Will endometrial ablation makes periods lighter?

About 9 of 10 women have lighter periods or no period after endometrial ablation. These improvements may not last forever, though. Your periods may get heavier and longer after several years. If this happens, you may need to have your uterus taken out. This procedure is called a hysterectomy.

For comments and archives

    Tat Tvam Asi………and the Life Continues……

(Dr N K Bhatia, Medical Director, Mission Jan Jagriti Blood Bank)

Blood products

  • Safe blood products, used correctly, can be life saving. However, even where quality standards are very high, transfusion carries some risks. If standards are poor or inconsistent, transfusion may be extremely risky.
  • No blood or blood product should be administered unless all nationally required tests have been carried out.
  • Each unit should be tested and labeled as regards the ABO and RhD group.
  • Whole blood can be transfused to replace red cells in acute bleeding when there is also a need to correct hypovolemia.

For comments and archives

    An Inspirational Story

(Ms Ritu Sinha)

A scorpion moment

There was a man who saw a scorpion floundering around in the water. He decided to save it by stretching out his finger, but the scorpion stung him. The man still tried to get the scorpion out of the water, but the scorpion stung him again.

A man nearby told him to stop saving the scorpion that kept stinging him.

But this man said: "It is the nature of the scorpion to sting. It is my nature to love. Why should I give up my nature to love just because it is the nature of the scorpion to sting?"

Don’t give up loving. Don’t give up your goodness, even if people around you sting.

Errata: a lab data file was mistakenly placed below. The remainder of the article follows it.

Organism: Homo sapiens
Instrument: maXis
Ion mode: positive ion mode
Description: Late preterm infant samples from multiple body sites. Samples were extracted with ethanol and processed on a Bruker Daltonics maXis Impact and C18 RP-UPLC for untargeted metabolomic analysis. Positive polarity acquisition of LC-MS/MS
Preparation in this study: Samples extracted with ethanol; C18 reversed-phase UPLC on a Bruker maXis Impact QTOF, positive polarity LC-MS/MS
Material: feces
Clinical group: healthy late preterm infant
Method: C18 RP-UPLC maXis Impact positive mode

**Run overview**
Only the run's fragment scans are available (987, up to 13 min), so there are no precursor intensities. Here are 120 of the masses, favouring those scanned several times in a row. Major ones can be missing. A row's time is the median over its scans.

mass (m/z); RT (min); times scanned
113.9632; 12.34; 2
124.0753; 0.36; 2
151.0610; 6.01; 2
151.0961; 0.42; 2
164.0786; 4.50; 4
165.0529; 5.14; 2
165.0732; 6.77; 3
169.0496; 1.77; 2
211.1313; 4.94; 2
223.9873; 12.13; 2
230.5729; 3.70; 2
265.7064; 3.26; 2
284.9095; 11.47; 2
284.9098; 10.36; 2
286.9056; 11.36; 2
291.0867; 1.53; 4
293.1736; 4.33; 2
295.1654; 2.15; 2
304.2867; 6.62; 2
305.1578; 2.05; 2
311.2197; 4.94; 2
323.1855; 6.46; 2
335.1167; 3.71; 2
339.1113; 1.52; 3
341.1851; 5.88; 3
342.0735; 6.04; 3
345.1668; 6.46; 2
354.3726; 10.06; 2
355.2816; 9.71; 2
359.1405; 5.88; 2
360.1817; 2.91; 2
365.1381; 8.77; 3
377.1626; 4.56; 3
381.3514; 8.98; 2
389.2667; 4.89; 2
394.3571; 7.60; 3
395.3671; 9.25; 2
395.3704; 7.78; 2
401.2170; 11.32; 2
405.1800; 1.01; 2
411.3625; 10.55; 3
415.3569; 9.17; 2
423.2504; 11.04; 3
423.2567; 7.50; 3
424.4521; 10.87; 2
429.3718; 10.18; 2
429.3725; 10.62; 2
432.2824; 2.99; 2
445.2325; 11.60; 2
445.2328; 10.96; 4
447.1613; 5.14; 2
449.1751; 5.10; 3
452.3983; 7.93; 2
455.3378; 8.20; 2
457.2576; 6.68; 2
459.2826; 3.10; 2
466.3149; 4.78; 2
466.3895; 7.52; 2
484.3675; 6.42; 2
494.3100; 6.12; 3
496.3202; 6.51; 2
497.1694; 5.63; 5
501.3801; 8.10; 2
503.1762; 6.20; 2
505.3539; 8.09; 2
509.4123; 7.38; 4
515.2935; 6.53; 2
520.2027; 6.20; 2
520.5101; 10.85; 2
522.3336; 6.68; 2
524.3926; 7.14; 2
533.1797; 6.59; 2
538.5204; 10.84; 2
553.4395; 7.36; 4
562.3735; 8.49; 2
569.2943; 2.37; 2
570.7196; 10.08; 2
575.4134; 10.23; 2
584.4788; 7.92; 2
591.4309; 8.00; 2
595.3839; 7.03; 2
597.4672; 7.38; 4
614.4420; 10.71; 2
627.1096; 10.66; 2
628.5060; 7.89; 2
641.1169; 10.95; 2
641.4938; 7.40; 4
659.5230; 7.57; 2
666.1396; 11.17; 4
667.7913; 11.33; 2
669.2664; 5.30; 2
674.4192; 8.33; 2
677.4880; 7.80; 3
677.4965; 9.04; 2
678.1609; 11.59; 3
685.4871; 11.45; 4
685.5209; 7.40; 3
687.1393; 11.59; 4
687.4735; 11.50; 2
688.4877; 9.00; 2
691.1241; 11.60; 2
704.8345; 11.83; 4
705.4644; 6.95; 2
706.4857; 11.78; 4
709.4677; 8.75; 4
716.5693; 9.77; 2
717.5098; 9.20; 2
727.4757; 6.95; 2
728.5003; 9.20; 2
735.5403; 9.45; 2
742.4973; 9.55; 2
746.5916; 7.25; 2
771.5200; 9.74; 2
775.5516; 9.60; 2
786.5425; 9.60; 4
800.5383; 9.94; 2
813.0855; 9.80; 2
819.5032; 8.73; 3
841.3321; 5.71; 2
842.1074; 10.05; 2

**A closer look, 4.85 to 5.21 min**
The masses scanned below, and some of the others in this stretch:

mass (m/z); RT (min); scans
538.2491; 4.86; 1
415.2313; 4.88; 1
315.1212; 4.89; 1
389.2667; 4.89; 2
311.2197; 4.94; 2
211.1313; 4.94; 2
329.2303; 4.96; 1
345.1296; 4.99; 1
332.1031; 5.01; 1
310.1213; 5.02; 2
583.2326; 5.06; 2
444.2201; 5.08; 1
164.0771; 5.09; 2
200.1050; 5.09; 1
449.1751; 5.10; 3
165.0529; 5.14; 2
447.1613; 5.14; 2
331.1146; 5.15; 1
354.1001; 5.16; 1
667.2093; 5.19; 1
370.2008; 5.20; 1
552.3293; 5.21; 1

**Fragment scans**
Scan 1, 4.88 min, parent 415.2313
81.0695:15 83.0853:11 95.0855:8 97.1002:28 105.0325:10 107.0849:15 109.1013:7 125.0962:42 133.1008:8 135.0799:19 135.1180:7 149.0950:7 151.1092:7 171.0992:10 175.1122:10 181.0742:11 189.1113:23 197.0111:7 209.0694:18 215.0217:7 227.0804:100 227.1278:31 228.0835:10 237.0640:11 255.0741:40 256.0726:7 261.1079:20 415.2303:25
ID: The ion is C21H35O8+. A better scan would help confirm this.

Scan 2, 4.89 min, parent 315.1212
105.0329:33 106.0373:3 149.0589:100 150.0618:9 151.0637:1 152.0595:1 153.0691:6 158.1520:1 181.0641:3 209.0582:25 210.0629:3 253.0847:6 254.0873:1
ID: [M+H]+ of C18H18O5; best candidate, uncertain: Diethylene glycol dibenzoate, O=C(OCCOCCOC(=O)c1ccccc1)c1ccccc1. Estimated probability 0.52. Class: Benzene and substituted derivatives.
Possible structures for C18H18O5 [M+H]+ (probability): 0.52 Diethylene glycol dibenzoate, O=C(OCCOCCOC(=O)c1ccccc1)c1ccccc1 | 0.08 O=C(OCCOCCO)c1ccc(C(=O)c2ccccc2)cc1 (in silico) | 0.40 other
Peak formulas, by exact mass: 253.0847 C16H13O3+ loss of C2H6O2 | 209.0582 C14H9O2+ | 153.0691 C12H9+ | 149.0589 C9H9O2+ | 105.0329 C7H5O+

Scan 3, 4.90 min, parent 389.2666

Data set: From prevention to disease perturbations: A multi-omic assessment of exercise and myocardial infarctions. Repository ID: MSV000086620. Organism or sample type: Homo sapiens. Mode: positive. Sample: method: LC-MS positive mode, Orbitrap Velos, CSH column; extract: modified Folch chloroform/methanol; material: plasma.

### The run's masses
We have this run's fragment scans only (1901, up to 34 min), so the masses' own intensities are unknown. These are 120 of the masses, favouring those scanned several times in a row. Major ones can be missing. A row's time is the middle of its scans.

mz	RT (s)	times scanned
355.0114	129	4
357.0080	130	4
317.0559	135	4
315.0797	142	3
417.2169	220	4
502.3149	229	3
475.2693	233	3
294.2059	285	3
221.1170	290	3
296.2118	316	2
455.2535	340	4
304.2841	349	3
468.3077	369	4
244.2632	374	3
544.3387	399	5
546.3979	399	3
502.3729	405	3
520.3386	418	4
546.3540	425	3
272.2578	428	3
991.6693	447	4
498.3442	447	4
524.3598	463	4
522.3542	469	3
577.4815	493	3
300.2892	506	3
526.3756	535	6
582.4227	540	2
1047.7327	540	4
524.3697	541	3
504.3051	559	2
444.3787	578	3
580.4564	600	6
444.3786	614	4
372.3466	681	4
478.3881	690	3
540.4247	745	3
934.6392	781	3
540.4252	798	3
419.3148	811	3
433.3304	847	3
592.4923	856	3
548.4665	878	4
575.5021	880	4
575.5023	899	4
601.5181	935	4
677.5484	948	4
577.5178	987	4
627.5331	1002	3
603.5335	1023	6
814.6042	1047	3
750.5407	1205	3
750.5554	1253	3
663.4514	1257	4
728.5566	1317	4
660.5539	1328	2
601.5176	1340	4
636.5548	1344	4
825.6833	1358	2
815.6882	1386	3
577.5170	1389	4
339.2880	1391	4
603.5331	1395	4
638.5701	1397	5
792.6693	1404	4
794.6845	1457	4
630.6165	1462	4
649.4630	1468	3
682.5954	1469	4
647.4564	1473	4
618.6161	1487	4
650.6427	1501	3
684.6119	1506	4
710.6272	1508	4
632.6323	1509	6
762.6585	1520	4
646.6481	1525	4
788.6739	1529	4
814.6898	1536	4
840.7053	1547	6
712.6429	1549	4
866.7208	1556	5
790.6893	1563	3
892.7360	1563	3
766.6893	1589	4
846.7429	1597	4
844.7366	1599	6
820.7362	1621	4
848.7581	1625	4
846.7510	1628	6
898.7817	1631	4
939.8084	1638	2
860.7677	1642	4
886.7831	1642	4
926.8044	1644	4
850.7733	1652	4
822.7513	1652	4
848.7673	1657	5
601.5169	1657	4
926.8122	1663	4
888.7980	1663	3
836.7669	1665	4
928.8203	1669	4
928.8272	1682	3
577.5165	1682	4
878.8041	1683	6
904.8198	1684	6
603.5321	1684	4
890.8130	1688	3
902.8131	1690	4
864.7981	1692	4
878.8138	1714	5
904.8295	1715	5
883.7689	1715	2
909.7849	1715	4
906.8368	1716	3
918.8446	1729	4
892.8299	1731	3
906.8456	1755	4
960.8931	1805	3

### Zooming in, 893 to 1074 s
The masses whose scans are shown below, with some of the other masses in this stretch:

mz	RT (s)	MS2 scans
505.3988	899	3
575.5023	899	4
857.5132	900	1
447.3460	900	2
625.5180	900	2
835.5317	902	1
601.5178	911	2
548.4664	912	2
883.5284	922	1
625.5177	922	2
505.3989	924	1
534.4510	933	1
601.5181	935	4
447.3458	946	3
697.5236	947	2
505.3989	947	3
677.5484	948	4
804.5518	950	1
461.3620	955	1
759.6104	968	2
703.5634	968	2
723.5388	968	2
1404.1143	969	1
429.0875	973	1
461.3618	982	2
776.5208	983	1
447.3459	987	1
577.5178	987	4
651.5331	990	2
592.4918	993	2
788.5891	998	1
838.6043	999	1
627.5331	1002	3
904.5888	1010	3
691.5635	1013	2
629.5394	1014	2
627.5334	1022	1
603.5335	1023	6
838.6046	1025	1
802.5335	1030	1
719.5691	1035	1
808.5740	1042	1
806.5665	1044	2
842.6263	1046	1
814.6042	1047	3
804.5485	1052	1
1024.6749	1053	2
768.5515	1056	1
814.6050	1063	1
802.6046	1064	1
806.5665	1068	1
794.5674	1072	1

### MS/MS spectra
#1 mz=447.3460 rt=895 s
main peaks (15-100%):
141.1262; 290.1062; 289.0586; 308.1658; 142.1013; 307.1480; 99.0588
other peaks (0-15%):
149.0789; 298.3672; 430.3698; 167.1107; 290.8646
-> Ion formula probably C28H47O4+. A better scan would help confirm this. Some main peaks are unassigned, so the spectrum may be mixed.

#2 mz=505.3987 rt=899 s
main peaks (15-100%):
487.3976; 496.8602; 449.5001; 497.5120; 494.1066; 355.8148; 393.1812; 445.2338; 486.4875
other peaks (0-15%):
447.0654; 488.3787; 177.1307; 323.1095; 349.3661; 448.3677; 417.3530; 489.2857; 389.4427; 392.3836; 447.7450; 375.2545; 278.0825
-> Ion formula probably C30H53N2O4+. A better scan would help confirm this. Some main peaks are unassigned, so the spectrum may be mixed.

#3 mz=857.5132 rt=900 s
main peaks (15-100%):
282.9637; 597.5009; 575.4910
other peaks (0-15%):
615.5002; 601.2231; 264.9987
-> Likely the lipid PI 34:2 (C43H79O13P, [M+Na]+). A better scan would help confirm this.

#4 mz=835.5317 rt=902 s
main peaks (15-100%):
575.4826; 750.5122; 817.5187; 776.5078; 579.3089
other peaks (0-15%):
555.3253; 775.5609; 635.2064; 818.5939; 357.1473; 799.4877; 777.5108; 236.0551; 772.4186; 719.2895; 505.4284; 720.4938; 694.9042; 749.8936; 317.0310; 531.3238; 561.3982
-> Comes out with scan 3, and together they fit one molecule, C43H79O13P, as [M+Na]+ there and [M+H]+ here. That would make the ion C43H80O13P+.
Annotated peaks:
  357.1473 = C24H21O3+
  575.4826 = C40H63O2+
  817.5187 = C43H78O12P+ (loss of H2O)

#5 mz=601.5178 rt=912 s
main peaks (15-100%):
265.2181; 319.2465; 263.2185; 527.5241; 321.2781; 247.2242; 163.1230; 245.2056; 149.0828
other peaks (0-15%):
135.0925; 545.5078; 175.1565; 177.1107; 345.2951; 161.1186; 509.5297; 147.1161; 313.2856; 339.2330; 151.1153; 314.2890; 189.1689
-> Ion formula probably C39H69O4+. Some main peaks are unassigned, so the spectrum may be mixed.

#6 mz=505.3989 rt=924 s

For comments and archives

    Cardiology eMedinewS

Evidence Grows For Effects of Fat on Heart Read More

Shrinking The Heart To Fight Cardiac Failure Read More

CHA2DS2–VASc Score Gives Best Prediction Of Stroke Risk In AF
Read More

    Pediatric eMedinewS

Wider Palatal Clefts Add To Risk Of Postop Velopharyngeal Insufficiency Read More

Two Drugs Better Than 1 For Children With Diabetes Read More

Endovascular Stents Help Some Babies with Hypoplastic Left Heart Syndrome Read More

    IJCP Special

Dr Good Dr Bad

Situation: A patient with knee osteoarthritis was put on statins.
Dr. Bad: They have no role.
Dr. Good: One can try that.
Lesson: Statin use was found to be associated with more than a 50% reduction in overall progression of osteoarthritis of the knee in the Rotterdam study, but not of the hip (Ann Rheum Dis 2012 May;71(5):642–7).

For comments and archives

Make Sure

Situation: A patient on amlodipine developed severe gum hypertrophy.
Reaction: Oh my God! Why was amlodipine not stopped?
Lesson: Make sure that all patients on amlodipine are observed for gum hypertrophy. Gingival hyperplasia is a known side effect of amlodipine.